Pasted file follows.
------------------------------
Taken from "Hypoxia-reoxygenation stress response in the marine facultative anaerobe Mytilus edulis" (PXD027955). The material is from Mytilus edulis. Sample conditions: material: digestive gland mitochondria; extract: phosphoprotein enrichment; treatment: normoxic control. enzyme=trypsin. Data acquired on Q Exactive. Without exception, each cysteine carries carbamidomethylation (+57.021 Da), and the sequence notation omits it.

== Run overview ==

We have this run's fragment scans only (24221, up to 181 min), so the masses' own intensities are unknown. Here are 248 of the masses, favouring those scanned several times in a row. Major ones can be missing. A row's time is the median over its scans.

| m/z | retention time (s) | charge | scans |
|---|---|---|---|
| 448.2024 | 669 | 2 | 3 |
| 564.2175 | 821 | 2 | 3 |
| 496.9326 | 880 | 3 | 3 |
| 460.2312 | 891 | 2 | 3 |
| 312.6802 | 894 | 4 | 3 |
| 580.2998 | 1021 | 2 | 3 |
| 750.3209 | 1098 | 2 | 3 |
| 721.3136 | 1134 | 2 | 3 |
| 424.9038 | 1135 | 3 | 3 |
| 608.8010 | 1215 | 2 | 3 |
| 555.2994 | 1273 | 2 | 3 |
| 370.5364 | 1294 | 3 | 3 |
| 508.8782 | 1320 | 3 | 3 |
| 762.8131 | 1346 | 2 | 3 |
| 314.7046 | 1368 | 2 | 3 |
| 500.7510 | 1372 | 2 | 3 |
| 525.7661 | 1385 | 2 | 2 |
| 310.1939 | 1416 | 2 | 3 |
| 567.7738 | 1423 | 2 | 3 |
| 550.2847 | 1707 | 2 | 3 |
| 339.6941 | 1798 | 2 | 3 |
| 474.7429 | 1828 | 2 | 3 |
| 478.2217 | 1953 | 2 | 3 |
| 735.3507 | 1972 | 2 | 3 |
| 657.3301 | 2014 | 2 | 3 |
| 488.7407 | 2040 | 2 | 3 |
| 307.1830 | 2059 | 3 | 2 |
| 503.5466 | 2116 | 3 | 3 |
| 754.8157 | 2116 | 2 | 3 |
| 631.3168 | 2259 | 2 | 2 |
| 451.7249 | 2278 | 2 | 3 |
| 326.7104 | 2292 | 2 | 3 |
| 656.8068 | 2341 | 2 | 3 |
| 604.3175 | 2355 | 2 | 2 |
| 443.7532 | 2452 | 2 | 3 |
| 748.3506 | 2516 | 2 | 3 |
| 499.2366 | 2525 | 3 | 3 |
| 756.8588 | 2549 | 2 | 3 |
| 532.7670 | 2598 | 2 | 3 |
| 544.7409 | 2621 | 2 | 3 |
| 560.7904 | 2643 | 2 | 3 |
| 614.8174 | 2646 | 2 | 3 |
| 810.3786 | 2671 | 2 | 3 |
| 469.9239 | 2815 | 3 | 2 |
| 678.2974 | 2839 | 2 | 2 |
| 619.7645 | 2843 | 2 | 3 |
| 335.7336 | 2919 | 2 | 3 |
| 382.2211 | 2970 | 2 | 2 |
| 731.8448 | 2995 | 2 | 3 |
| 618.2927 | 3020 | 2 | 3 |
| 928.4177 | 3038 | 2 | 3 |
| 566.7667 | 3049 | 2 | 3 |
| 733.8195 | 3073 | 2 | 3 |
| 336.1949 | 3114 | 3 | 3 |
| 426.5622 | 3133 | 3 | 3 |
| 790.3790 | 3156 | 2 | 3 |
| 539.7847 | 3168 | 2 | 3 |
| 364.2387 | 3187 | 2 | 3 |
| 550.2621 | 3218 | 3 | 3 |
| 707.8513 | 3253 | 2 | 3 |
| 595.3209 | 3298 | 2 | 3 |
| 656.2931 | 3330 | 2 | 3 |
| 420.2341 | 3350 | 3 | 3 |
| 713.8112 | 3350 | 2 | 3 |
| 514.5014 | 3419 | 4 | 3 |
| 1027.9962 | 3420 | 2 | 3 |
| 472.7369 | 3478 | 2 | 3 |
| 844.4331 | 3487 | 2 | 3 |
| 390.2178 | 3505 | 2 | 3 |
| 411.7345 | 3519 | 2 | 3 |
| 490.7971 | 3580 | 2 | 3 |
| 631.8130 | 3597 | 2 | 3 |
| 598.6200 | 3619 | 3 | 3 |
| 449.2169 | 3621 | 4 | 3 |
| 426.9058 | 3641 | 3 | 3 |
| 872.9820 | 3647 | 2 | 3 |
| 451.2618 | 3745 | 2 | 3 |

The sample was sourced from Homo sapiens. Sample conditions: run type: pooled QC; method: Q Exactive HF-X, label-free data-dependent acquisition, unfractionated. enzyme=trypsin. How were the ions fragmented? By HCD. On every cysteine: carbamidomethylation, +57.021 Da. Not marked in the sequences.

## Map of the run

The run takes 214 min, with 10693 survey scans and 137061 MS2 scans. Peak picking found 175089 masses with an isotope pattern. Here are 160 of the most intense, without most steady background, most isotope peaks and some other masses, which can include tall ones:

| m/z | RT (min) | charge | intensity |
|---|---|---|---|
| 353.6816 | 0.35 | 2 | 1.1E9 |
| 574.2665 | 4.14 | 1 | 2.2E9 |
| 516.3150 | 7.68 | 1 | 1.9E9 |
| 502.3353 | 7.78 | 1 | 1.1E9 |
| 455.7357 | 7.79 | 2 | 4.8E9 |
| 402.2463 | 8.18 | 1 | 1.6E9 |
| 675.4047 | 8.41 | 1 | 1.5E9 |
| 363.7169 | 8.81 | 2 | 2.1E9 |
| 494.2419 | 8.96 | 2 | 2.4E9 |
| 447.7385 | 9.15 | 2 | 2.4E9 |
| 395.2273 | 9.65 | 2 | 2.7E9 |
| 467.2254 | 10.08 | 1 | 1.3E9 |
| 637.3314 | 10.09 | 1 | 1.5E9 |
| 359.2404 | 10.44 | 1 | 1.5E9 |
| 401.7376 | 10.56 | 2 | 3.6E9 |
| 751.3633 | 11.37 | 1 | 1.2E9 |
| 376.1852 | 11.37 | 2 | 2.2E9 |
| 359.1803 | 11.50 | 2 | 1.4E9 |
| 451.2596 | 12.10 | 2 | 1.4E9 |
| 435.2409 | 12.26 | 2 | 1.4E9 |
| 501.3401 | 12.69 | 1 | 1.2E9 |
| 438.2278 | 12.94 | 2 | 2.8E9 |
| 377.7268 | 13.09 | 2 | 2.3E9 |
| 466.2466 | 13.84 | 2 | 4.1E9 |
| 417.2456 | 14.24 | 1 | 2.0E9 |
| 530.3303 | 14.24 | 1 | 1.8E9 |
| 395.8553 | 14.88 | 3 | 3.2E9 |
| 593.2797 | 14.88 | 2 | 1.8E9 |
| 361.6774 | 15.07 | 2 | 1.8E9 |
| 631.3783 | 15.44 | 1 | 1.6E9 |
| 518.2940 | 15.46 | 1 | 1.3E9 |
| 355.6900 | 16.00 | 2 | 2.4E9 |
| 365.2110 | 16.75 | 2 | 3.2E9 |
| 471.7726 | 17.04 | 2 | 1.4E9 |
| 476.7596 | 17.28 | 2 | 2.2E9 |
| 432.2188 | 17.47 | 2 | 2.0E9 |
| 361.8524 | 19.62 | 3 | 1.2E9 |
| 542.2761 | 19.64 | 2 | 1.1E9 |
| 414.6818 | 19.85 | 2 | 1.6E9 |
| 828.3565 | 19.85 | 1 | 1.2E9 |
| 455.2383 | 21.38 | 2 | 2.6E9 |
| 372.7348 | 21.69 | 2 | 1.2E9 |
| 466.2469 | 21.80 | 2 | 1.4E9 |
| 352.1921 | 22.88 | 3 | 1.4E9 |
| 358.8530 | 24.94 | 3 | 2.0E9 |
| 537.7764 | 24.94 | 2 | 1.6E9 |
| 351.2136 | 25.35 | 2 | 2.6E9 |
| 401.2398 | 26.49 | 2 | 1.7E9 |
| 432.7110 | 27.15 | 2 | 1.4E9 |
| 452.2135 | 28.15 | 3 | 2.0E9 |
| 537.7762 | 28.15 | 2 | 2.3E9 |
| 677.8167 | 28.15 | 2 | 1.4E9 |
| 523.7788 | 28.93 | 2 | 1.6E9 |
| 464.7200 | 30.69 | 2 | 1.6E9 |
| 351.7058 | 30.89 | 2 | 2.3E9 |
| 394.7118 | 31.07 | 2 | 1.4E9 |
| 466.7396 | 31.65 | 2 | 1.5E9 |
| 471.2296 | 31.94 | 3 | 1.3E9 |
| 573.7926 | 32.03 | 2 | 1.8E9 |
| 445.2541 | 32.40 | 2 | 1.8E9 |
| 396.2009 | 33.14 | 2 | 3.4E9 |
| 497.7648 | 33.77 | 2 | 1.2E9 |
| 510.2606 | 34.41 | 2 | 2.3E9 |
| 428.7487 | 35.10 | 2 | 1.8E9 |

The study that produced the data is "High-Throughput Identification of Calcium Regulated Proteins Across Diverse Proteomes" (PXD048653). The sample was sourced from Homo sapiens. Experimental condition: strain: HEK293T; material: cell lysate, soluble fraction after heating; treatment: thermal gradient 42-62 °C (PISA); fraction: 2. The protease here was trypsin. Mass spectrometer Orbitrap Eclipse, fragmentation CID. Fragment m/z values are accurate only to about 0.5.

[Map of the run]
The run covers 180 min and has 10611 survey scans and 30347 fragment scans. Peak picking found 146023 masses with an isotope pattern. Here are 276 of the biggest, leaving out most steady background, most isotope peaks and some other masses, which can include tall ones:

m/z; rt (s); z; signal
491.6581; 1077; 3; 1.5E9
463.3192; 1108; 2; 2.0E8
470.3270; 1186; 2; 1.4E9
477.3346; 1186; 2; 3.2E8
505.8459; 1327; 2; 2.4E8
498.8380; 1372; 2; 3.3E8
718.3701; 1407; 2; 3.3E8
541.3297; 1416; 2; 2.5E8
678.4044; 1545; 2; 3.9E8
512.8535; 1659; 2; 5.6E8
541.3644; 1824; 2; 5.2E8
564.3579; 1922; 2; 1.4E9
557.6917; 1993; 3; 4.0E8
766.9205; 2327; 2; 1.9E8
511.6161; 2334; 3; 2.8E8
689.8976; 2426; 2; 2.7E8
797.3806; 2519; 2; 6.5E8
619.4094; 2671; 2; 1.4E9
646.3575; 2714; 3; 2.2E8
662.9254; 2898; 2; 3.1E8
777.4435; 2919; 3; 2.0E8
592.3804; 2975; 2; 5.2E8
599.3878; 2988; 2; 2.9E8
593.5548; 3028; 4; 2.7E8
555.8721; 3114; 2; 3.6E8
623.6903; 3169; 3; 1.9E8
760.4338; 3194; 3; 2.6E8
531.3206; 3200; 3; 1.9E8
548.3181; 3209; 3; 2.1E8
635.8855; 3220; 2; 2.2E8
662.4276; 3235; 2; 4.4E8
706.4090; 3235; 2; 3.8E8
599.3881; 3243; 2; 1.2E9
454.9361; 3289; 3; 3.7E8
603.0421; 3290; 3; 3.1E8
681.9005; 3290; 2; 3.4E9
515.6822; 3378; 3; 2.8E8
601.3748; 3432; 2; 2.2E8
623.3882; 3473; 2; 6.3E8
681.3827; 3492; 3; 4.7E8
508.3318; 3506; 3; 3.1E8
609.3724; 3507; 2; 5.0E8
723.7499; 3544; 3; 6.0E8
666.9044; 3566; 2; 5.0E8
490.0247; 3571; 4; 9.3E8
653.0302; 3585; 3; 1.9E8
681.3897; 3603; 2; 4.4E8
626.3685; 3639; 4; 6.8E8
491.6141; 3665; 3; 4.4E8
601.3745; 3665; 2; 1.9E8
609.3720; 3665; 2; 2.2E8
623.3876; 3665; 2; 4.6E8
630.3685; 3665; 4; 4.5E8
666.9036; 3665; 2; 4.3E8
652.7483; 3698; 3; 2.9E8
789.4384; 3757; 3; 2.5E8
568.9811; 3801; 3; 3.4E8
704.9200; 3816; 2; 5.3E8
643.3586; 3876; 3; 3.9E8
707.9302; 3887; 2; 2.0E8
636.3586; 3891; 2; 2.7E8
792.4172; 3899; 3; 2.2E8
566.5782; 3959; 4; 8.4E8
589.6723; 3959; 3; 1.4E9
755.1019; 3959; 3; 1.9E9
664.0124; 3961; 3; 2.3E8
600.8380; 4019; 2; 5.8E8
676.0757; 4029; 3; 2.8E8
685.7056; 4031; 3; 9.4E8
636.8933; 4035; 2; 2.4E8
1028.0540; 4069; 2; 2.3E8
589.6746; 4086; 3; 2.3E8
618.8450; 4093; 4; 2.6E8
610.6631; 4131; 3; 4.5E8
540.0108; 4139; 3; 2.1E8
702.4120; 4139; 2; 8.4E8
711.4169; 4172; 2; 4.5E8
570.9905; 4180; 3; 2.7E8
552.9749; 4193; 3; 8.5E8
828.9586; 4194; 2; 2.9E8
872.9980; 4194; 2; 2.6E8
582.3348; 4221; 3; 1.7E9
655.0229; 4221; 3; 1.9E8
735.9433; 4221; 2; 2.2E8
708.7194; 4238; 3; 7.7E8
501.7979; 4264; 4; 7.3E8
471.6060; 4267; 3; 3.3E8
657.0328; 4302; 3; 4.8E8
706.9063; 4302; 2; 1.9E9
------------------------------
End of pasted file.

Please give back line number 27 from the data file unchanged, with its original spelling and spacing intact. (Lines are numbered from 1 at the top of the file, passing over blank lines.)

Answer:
| 474.7429 | 1828 | 2 | 3 |